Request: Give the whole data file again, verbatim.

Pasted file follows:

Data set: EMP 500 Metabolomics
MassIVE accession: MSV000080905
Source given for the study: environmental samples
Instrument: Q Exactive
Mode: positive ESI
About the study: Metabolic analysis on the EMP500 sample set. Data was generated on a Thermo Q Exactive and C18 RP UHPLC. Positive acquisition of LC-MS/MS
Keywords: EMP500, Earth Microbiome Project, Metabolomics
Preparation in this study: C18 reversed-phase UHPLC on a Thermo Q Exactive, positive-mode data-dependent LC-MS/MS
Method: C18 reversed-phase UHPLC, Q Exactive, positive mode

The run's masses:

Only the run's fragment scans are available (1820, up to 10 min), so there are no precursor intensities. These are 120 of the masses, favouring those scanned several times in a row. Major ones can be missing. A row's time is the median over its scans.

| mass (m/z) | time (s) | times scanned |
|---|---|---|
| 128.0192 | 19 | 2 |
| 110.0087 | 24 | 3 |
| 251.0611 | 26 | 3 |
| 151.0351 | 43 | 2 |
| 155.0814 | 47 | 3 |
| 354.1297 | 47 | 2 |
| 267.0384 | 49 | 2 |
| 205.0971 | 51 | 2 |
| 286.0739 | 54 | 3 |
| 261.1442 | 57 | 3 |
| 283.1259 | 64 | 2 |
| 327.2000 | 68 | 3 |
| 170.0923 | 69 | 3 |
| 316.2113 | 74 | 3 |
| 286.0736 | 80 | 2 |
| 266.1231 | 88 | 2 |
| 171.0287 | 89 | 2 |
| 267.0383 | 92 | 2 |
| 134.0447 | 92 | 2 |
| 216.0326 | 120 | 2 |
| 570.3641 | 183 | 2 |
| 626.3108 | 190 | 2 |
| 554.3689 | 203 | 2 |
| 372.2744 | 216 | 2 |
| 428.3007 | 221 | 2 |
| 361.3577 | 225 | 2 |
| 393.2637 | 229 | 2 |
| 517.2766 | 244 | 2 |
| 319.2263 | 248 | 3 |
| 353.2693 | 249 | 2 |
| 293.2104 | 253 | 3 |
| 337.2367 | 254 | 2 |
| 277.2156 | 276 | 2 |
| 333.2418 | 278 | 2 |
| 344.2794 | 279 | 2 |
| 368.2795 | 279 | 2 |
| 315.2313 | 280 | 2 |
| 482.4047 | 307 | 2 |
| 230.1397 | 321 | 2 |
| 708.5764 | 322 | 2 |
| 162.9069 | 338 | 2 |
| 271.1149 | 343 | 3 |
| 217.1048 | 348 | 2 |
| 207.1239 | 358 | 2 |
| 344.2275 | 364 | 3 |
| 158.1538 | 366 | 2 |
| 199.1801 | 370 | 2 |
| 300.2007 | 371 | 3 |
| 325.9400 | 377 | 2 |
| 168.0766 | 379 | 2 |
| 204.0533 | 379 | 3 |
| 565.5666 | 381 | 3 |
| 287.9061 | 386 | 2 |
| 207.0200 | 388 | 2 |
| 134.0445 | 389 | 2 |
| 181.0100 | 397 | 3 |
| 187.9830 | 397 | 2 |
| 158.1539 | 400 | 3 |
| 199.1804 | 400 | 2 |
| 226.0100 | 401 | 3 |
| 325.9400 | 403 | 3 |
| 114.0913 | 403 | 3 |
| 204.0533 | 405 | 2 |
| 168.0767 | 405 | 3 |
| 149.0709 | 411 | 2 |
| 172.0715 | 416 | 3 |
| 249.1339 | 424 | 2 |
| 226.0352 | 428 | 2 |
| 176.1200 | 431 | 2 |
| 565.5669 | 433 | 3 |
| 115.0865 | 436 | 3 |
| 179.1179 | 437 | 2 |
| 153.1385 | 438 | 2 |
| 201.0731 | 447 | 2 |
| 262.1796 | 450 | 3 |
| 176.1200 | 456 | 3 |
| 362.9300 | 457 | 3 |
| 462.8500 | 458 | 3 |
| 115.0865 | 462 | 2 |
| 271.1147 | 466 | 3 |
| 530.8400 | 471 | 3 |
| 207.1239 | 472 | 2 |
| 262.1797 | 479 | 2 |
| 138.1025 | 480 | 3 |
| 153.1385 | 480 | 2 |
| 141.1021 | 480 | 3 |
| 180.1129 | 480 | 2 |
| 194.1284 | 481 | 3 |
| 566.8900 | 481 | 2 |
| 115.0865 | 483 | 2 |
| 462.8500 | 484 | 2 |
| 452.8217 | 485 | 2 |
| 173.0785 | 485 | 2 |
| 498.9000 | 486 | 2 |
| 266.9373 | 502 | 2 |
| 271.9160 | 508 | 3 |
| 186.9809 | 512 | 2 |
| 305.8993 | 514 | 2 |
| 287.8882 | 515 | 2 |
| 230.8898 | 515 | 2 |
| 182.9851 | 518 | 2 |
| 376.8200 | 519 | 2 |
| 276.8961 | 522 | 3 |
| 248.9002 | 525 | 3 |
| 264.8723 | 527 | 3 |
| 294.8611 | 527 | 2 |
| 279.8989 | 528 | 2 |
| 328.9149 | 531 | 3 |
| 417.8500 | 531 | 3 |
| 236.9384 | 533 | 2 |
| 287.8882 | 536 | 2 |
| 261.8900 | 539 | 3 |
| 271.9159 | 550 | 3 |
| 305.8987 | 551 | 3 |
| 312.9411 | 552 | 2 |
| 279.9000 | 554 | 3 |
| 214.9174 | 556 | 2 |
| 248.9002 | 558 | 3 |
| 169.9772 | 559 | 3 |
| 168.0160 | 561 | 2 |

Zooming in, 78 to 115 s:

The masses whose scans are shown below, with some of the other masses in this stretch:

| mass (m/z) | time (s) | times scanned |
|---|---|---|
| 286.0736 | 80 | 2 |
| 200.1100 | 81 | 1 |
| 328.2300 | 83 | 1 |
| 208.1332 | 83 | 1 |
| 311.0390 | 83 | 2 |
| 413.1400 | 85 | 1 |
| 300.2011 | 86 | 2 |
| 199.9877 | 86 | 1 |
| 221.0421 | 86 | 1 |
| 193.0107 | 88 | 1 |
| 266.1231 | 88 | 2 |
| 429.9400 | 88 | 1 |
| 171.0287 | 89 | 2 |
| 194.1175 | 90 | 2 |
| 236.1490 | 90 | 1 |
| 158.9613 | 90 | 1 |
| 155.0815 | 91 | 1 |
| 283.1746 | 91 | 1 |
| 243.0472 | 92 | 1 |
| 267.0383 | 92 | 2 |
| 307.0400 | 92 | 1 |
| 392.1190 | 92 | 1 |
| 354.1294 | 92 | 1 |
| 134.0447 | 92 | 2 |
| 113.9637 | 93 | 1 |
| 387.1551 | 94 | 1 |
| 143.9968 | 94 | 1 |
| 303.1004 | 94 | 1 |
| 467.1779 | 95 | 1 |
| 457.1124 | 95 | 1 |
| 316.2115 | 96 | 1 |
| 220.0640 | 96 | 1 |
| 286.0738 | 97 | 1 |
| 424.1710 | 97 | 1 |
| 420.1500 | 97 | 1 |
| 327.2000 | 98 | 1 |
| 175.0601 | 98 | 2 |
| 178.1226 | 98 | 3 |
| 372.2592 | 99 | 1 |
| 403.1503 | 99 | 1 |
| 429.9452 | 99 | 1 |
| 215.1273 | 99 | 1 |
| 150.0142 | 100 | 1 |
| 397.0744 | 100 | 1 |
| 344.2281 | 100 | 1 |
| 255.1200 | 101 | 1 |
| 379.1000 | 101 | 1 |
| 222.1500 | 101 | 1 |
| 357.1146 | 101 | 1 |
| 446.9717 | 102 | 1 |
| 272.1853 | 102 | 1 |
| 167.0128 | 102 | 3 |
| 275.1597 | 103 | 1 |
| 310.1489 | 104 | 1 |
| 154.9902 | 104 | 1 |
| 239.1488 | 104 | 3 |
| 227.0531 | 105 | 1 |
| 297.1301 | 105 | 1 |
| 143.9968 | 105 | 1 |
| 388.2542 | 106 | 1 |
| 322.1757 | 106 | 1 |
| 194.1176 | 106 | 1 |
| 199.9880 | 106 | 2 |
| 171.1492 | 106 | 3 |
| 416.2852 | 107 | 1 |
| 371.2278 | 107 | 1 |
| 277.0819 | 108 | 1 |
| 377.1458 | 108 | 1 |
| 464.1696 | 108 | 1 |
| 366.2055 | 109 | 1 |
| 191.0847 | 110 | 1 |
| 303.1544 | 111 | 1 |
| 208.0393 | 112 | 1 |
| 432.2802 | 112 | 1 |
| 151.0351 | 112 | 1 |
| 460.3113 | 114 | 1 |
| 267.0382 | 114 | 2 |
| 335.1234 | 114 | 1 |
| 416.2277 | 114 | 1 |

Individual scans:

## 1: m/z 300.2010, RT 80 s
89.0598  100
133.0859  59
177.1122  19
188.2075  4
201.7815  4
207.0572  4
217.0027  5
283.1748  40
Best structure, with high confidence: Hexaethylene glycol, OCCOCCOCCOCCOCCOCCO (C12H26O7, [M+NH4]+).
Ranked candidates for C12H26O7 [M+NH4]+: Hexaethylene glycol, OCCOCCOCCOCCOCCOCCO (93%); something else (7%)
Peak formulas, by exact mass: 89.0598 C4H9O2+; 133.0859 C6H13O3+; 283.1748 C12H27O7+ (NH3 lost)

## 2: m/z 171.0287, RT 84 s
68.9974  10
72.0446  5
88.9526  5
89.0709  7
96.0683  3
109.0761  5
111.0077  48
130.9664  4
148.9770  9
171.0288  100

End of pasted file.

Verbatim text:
Data set: EMP 500 Metabolomics
MassIVE accession: MSV000080905
Source given for the study: environmental samples
Instrument: Q Exactive
Mode: positive ESI
About the study: Metabolic analysis on the EMP500 sample set. Data was generated on a Thermo Q Exactive and C18 RP UHPLC. Positive acquisition of LC-MS/MS
Keywords: EMP500, Earth Microbiome Project, Metabolomics
Preparation in this study: C18 reversed-phase UHPLC on a Thermo Q Exactive, positive-mode data-dependent LC-MS/MS
Method: C18 reversed-phase UHPLC, Q Exactive, positive mode

The run's masses:

Only the run's fragment scans are available (1820, up to 10 min), so there are no precursor intensities. These are 120 of the masses, favouring those scanned several times in a row. Major ones can be missing. A row's time is the median over its scans.

| mass (m/z) | time (s) | times scanned |
|---|---|---|
| 128.0192 | 19 | 2 |
| 110.0087 | 24 | 3 |
| 251.0611 | 26 | 3 |
| 151.0351 | 43 | 2 |
| 155.0814 | 47 | 3 |
| 354.1297 | 47 | 2 |
| 267.0384 | 49 | 2 |
| 205.0971 | 51 | 2 |
| 286.0739 | 54 | 3 |
| 261.1442 | 57 | 3 |
| 283.1259 | 64 | 2 |
| 327.2000 | 68 | 3 |
| 170.0923 | 69 | 3 |
| 316.2113 | 74 | 3 |
| 286.0736 | 80 | 2 |
| 266.1231 | 88 | 2 |
| 171.0287 | 89 | 2 |
| 267.0383 | 92 | 2 |
| 134.0447 | 92 | 2 |
| 216.0326 | 120 | 2 |
| 570.3641 | 183 | 2 |
| 626.3108 | 190 | 2 |
| 554.3689 | 203 | 2 |
| 372.2744 | 216 | 2 |
| 428.3007 | 221 | 2 |
| 361.3577 | 225 | 2 |
| 393.2637 | 229 | 2 |
| 517.2766 | 244 | 2 |
| 319.2263 | 248 | 3 |
| 353.2693 | 249 | 2 |
| 293.2104 | 253 | 3 |
| 337.2367 | 254 | 2 |
| 277.2156 | 276 | 2 |
| 333.2418 | 278 | 2 |
| 344.2794 | 279 | 2 |
| 368.2795 | 279 | 2 |
| 315.2313 | 280 | 2 |
| 482.4047 | 307 | 2 |
| 230.1397 | 321 | 2 |
| 708.5764 | 322 | 2 |
| 162.9069 | 338 | 2 |
| 271.1149 | 343 | 3 |
| 217.1048 | 348 | 2 |
| 207.1239 | 358 | 2 |
| 344.2275 | 364 | 3 |
| 158.1538 | 366 | 2 |
| 199.1801 | 370 | 2 |
| 300.2007 | 371 | 3 |
| 325.9400 | 377 | 2 |
| 168.0766 | 379 | 2 |
| 204.0533 | 379 | 3 |
| 565.5666 | 381 | 3 |
| 287.9061 | 386 | 2 |
| 207.0200 | 388 | 2 |
| 134.0445 | 389 | 2 |
| 181.0100 | 397 | 3 |
| 187.9830 | 397 | 2 |
| 158.1539 | 400 | 3 |
| 199.1804 | 400 | 2 |
| 226.0100 | 401 | 3 |
| 325.9400 | 403 | 3 |
| 114.0913 | 403 | 3 |
| 204.0533 | 405 | 2 |
| 168.0767 | 405 | 3 |
| 149.0709 | 411 | 2 |
| 172.0715 | 416 | 3 |
| 249.1339 | 424 | 2 |
| 226.0352 | 428 | 2 |
| 176.1200 | 431 | 2 |
| 565.5669 | 433 | 3 |
| 115.0865 | 436 | 3 |
| 179.1179 | 437 | 2 |
| 153.1385 | 438 | 2 |
| 201.0731 | 447 | 2 |
| 262.1796 | 450 | 3 |
| 176.1200 | 456 | 3 |
| 362.9300 | 457 | 3 |
| 462.8500 | 458 | 3 |
| 115.0865 | 462 | 2 |
| 271.1147 | 466 | 3 |
| 530.8400 | 471 | 3 |
| 207.1239 | 472 | 2 |
| 262.1797 | 479 | 2 |
| 138.1025 | 480 | 3 |
| 153.1385 | 480 | 2 |
| 141.1021 | 480 | 3 |
| 180.1129 | 480 | 2 |
| 194.1284 | 481 | 3 |
| 566.8900 | 481 | 2 |
| 115.0865 | 483 | 2 |
| 462.8500 | 484 | 2 |
| 452.8217 | 485 | 2 |
| 173.0785 | 485 | 2 |
| 498.9000 | 486 | 2 |
| 266.9373 | 502 | 2 |
| 271.9160 | 508 | 3 |
| 186.9809 | 512 | 2 |
| 305.8993 | 514 | 2 |
| 287.8882 | 515 | 2 |
| 230.8898 | 515 | 2 |
| 182.9851 | 518 | 2 |
| 376.8200 | 519 | 2 |
| 276.8961 | 522 | 3 |
| 248.9002 | 525 | 3 |
| 264.8723 | 527 | 3 |
| 294.8611 | 527 | 2 |
| 279.8989 | 528 | 2 |
| 328.9149 | 531 | 3 |
| 417.8500 | 531 | 3 |
| 236.9384 | 533 | 2 |
| 287.8882 | 536 | 2 |
| 261.8900 | 539 | 3 |
| 271.9159 | 550 | 3 |
| 305.8987 | 551 | 3 |
| 312.9411 | 552 | 2 |
| 279.9000 | 554 | 3 |
| 214.9174 | 556 | 2 |
| 248.9002 | 558 | 3 |
| 169.9772 | 559 | 3 |
| 168.0160 | 561 | 2 |

Zooming in, 78 to 115 s:

The masses whose scans are shown below, with some of the other masses in this stretch:

| mass (m/z) | time (s) | times scanned |
|---|---|---|
| 286.0736 | 80 | 2 |
| 200.1100 | 81 | 1 |
| 328.2300 | 83 | 1 |
| 208.1332 | 83 | 1 |
| 311.0390 | 83 | 2 |
| 413.1400 | 85 | 1 |
| 300.2011 | 86 | 2 |
| 199.9877 | 86 | 1 |
| 221.0421 | 86 | 1 |
| 193.0107 | 88 | 1 |
| 266.1231 | 88 | 2 |
| 429.9400 | 88 | 1 |
| 171.0287 | 89 | 2 |
| 194.1175 | 90 | 2 |
| 236.1490 | 90 | 1 |
| 158.9613 | 90 | 1 |
| 155.0815 | 91 | 1 |
| 283.1746 | 91 | 1 |
| 243.0472 | 92 | 1 |
| 267.0383 | 92 | 2 |
| 307.0400 | 92 | 1 |
| 392.1190 | 92 | 1 |
| 354.1294 | 92 | 1 |
| 134.0447 | 92 | 2 |
| 113.9637 | 93 | 1 |
| 387.1551 | 94 | 1 |
| 143.9968 | 94 | 1 |
| 303.1004 | 94 | 1 |
| 467.1779 | 95 | 1 |
| 457.1124 | 95 | 1 |
| 316.2115 | 96 | 1 |
| 220.0640 | 96 | 1 |
| 286.0738 | 97 | 1 |
| 424.1710 | 97 | 1 |
| 420.1500 | 97 | 1 |
| 327.2000 | 98 | 1 |
| 175.0601 | 98 | 2 |
| 178.1226 | 98 | 3 |
| 372.2592 | 99 | 1 |
| 403.1503 | 99 | 1 |
| 429.9452 | 99 | 1 |
| 215.1273 | 99 | 1 |
| 150.0142 | 100 | 1 |
| 397.0744 | 100 | 1 |
| 344.2281 | 100 | 1 |
| 255.1200 | 101 | 1 |
| 379.1000 | 101 | 1 |
| 222.1500 | 101 | 1 |
| 357.1146 | 101 | 1 |
| 446.9717 | 102 | 1 |
| 272.1853 | 102 | 1 |
| 167.0128 | 102 | 3 |
| 275.1597 | 103 | 1 |
| 310.1489 | 104 | 1 |
| 154.9902 | 104 | 1 |
| 239.1488 | 104 | 3 |
| 227.0531 | 105 | 1 |
| 297.1301 | 105 | 1 |
| 143.9968 | 105 | 1 |
| 388.2542 | 106 | 1 |
| 322.1757 | 106 | 1 |
| 194.1176 | 106 | 1 |
| 199.9880 | 106 | 2 |
| 171.1492 | 106 | 3 |
| 416.2852 | 107 | 1 |
| 371.2278 | 107 | 1 |
| 277.0819 | 108 | 1 |
| 377.1458 | 108 | 1 |
| 464.1696 | 108 | 1 |
| 366.2055 | 109 | 1 |
| 191.0847 | 110 | 1 |
| 303.1544 | 111 | 1 |
| 208.0393 | 112 | 1 |
| 432.2802 | 112 | 1 |
| 151.0351 | 112 | 1 |
| 460.3113 | 114 | 1 |
| 267.0382 | 114 | 2 |
| 335.1234 | 114 | 1 |
| 416.2277 | 114 | 1 |

Individual scans:

## 1: m/z 300.2010, RT 80 s
89.0598  100
133.0859  59
177.1122  19
188.2075  4
201.7815  4
207.0572  4
217.0027  5
283.1748  40
Best structure, with high confidence: Hexaethylene glycol, OCCOCCOCCOCCOCCOCCO (C12H26O7, [M+NH4]+).
Ranked candidates for C12H26O7 [M+NH4]+: Hexaethylene glycol, OCCOCCOCCOCCOCCOCCO (93%); something else (7%)
Peak formulas, by exact mass: 89.0598 C4H9O2+; 133.0859 C6H13O3+; 283.1748 C12H27O7+ (NH3 lost)

## 2: m/z 171.0287, RT 84 s
68.9974  10
72.0446  5
88.9526  5
89.0709  7
96.0683  3
109.0761  5
111.0077  48
130.9664  4
148.9770  9
171.0288  100